Claire shrugged. “It’s more for their benefit,” she said, waving her white teddy bear at them more blatantly. “To give them fair warning of what we really are.” I nodded absently.
The stuffed animal to let them know she was really a shifter polar bear.
She turned the bear to face her. “Right, Teddy?” she asked it, staring into its button eyes.
“Right, Clairebear,” she answered herself in a tinny voice.
I shot her a baffled look. “Really?” I shifted my eyes to study the bear, thinking. “If you’re going to talk to a stuffed animal, shouldn’t you at least make his voice deep and rumbly?”
“My bear, my rules,” she said defensively. She jerked her chin at the thieves, her green eyes twinkling with anticipation. I turned to see them now forming a line. Brass knuckles glinted in the dim lamplight on a few pairs of hands. Others sported outright claws, proving my point about them being Freaks, and that they didn’t have a sliver of concern that anyone might see them. People kept their heads down in this part of town. Even if they didn’t know about Freaks – supernatural beings – the Regular criminals were ruthless enough. The wrong look could earn you a bullet and a shallow grave.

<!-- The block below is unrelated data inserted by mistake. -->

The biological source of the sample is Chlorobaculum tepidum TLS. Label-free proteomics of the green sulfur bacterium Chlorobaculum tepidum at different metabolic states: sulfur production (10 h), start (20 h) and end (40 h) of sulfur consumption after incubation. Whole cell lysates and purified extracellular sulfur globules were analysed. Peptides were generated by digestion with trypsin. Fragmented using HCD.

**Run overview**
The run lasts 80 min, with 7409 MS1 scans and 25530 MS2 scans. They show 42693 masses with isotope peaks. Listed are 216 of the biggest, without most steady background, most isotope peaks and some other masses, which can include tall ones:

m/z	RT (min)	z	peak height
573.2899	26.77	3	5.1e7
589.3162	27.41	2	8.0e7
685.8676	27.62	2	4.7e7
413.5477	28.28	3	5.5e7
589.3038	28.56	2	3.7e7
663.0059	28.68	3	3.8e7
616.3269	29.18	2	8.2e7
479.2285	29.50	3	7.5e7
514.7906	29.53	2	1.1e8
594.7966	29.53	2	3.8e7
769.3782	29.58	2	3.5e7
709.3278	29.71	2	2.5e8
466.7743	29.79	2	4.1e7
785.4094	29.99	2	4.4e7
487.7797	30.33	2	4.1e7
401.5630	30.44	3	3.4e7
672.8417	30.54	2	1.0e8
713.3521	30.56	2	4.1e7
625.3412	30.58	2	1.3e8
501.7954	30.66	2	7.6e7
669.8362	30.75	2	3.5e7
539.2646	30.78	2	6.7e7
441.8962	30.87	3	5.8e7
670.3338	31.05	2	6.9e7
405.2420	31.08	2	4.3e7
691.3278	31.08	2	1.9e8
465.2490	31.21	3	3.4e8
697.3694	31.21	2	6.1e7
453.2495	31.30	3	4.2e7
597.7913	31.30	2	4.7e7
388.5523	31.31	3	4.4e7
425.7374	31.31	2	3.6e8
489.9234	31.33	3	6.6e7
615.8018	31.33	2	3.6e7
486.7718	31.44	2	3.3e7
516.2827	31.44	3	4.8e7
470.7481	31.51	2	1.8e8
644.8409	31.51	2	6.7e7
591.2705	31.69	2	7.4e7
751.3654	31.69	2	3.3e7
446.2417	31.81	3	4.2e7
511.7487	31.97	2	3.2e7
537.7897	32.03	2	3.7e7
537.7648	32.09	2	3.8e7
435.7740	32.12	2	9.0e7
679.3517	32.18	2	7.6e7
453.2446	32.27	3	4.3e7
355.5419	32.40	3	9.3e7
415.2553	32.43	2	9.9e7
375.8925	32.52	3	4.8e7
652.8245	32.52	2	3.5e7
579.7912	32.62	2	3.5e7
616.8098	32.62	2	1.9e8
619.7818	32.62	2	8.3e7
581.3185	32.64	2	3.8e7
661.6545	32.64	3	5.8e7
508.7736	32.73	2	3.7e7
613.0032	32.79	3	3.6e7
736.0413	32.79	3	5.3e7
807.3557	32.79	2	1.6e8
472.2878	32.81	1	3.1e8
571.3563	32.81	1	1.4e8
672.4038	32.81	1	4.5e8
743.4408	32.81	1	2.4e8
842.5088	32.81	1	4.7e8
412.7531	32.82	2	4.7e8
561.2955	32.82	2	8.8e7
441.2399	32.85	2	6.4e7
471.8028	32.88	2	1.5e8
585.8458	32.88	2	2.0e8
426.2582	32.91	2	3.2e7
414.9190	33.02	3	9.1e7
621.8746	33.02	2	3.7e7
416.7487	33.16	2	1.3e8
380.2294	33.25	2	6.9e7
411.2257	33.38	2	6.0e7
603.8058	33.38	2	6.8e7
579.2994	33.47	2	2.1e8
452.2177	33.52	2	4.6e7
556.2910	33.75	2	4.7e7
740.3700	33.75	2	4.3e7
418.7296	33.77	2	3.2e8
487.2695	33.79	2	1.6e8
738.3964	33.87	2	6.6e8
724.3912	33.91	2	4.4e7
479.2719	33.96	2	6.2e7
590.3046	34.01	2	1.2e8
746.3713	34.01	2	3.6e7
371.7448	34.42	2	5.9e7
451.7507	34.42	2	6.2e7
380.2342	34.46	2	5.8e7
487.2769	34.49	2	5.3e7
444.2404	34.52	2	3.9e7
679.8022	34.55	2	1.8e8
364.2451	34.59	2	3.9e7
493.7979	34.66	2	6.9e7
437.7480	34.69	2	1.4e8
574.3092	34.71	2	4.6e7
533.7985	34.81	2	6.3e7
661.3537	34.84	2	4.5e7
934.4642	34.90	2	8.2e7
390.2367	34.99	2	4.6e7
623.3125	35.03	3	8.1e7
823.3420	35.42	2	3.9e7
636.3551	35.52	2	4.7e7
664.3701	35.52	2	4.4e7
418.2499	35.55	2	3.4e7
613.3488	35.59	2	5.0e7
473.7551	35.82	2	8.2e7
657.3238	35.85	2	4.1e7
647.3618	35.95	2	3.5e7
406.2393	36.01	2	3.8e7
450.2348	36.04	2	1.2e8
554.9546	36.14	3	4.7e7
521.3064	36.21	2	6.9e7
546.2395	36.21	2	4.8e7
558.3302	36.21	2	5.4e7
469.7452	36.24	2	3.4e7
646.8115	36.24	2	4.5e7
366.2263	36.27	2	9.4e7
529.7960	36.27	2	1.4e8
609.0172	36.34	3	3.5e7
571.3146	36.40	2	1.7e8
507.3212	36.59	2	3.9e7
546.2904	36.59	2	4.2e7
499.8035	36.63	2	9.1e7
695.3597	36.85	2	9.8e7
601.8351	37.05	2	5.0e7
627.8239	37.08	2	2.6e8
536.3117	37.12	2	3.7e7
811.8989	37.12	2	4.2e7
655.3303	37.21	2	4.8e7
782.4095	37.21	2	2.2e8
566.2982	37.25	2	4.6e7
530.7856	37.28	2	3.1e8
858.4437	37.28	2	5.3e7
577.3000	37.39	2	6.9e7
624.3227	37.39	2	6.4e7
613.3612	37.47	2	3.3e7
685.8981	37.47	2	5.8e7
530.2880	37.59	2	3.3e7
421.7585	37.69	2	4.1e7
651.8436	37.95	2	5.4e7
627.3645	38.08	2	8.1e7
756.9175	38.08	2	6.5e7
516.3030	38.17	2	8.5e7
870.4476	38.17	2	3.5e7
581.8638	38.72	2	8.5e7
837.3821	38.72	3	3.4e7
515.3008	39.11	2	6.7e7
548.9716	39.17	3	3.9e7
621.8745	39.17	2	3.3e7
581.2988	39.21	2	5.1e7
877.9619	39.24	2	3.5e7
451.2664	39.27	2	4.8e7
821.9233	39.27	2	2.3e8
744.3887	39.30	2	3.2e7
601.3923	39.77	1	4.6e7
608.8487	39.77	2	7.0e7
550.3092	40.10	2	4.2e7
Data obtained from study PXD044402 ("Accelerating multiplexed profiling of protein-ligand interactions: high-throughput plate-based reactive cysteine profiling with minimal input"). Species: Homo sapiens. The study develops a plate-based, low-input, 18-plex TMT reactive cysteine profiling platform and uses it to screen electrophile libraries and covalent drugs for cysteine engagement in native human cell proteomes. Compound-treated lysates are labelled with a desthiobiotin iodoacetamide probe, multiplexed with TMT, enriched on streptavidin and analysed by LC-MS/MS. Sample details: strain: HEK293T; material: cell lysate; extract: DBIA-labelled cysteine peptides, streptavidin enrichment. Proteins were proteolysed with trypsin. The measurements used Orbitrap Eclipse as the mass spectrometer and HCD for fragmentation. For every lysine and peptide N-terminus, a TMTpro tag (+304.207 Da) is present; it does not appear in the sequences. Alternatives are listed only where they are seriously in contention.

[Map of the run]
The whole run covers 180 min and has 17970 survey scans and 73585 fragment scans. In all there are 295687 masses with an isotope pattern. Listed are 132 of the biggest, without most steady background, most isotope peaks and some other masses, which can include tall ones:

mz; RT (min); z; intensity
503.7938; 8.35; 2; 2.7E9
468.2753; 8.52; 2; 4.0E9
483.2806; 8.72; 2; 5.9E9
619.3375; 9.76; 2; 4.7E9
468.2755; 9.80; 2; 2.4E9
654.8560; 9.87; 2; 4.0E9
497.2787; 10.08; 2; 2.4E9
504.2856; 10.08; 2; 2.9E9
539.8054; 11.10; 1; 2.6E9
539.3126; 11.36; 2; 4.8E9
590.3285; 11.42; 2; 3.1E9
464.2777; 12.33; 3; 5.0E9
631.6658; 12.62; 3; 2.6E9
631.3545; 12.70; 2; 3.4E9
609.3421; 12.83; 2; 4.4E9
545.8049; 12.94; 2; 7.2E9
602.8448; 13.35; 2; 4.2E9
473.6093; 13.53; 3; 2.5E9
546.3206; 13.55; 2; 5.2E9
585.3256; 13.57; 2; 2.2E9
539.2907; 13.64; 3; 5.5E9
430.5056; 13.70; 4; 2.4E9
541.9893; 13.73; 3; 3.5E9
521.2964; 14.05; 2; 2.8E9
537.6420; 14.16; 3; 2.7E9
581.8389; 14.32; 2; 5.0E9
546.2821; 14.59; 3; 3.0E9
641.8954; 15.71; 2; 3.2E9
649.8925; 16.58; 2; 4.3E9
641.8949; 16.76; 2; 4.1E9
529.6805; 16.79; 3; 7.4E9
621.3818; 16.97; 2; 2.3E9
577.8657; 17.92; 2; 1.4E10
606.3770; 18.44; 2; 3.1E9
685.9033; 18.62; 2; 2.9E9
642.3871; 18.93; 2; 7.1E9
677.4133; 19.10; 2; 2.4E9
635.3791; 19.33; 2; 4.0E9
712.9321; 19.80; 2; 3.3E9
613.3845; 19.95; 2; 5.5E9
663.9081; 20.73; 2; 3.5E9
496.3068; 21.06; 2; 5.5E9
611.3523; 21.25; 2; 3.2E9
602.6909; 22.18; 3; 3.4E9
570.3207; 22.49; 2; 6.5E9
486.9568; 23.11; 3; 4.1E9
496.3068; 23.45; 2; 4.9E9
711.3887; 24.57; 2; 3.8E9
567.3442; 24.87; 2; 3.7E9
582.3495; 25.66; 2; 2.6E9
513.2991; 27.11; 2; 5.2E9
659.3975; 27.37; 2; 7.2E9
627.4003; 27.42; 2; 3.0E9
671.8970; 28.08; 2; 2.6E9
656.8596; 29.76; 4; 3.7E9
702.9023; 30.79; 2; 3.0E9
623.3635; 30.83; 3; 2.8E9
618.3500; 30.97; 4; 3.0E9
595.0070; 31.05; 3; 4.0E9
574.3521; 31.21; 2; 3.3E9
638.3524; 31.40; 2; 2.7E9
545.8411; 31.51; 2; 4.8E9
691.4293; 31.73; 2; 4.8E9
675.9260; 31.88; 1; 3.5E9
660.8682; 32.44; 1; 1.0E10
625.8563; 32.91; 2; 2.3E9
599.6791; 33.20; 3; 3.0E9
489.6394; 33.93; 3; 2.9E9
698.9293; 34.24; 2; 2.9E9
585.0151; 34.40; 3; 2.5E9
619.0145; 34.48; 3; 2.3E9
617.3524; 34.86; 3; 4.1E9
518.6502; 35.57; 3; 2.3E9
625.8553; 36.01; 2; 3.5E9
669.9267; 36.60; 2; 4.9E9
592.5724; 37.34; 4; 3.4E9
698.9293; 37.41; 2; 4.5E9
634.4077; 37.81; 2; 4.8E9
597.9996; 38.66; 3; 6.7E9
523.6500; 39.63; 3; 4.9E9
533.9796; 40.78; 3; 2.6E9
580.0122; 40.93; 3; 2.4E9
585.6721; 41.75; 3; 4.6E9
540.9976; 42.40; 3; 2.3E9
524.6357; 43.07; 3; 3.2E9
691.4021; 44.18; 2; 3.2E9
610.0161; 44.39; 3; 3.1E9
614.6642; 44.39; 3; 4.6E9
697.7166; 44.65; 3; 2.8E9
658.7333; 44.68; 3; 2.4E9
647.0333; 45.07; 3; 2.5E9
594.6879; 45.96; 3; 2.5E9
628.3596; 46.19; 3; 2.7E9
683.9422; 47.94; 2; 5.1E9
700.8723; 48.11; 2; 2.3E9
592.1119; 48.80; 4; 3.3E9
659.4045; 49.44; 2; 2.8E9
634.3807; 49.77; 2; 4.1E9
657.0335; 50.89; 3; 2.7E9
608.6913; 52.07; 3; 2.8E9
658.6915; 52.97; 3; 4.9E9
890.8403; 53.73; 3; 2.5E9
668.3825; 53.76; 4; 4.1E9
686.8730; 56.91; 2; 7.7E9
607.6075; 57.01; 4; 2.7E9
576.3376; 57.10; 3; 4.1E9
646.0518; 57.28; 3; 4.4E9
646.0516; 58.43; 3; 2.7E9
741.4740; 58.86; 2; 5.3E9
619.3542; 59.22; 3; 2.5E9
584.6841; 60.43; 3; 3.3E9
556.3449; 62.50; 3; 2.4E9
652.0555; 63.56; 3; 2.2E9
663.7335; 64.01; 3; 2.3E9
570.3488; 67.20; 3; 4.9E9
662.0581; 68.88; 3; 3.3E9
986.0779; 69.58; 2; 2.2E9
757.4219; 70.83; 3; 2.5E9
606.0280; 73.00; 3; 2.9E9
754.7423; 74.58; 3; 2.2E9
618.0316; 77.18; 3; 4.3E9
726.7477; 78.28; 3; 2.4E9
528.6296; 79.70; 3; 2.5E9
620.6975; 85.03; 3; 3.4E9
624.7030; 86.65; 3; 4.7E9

I rolled my shoulders, plucking out my Crucifix necklace so it could hang freely before me. Maybe Claire had a point. It was only fair to warn them. Then I stalked closer, shoving my hands in the pockets of my Darling and Dear coat.
Claire chuckled at my necklace, matching my stride. “There. Now, they’ve been warned.”
I grunted. I wasn’t particularly religious – at least I didn’t attend Mass like a good little Catholic girl or anything. But… I had seen things. Been shown that I literally had some kind of bond with Heaven. My father had been a Nephilim, and I’d once had a minor Angel blood transfusion. So… it felt kind of childish to deny that the Crucifix didn’t hold power. Still, it made me feel like a poser.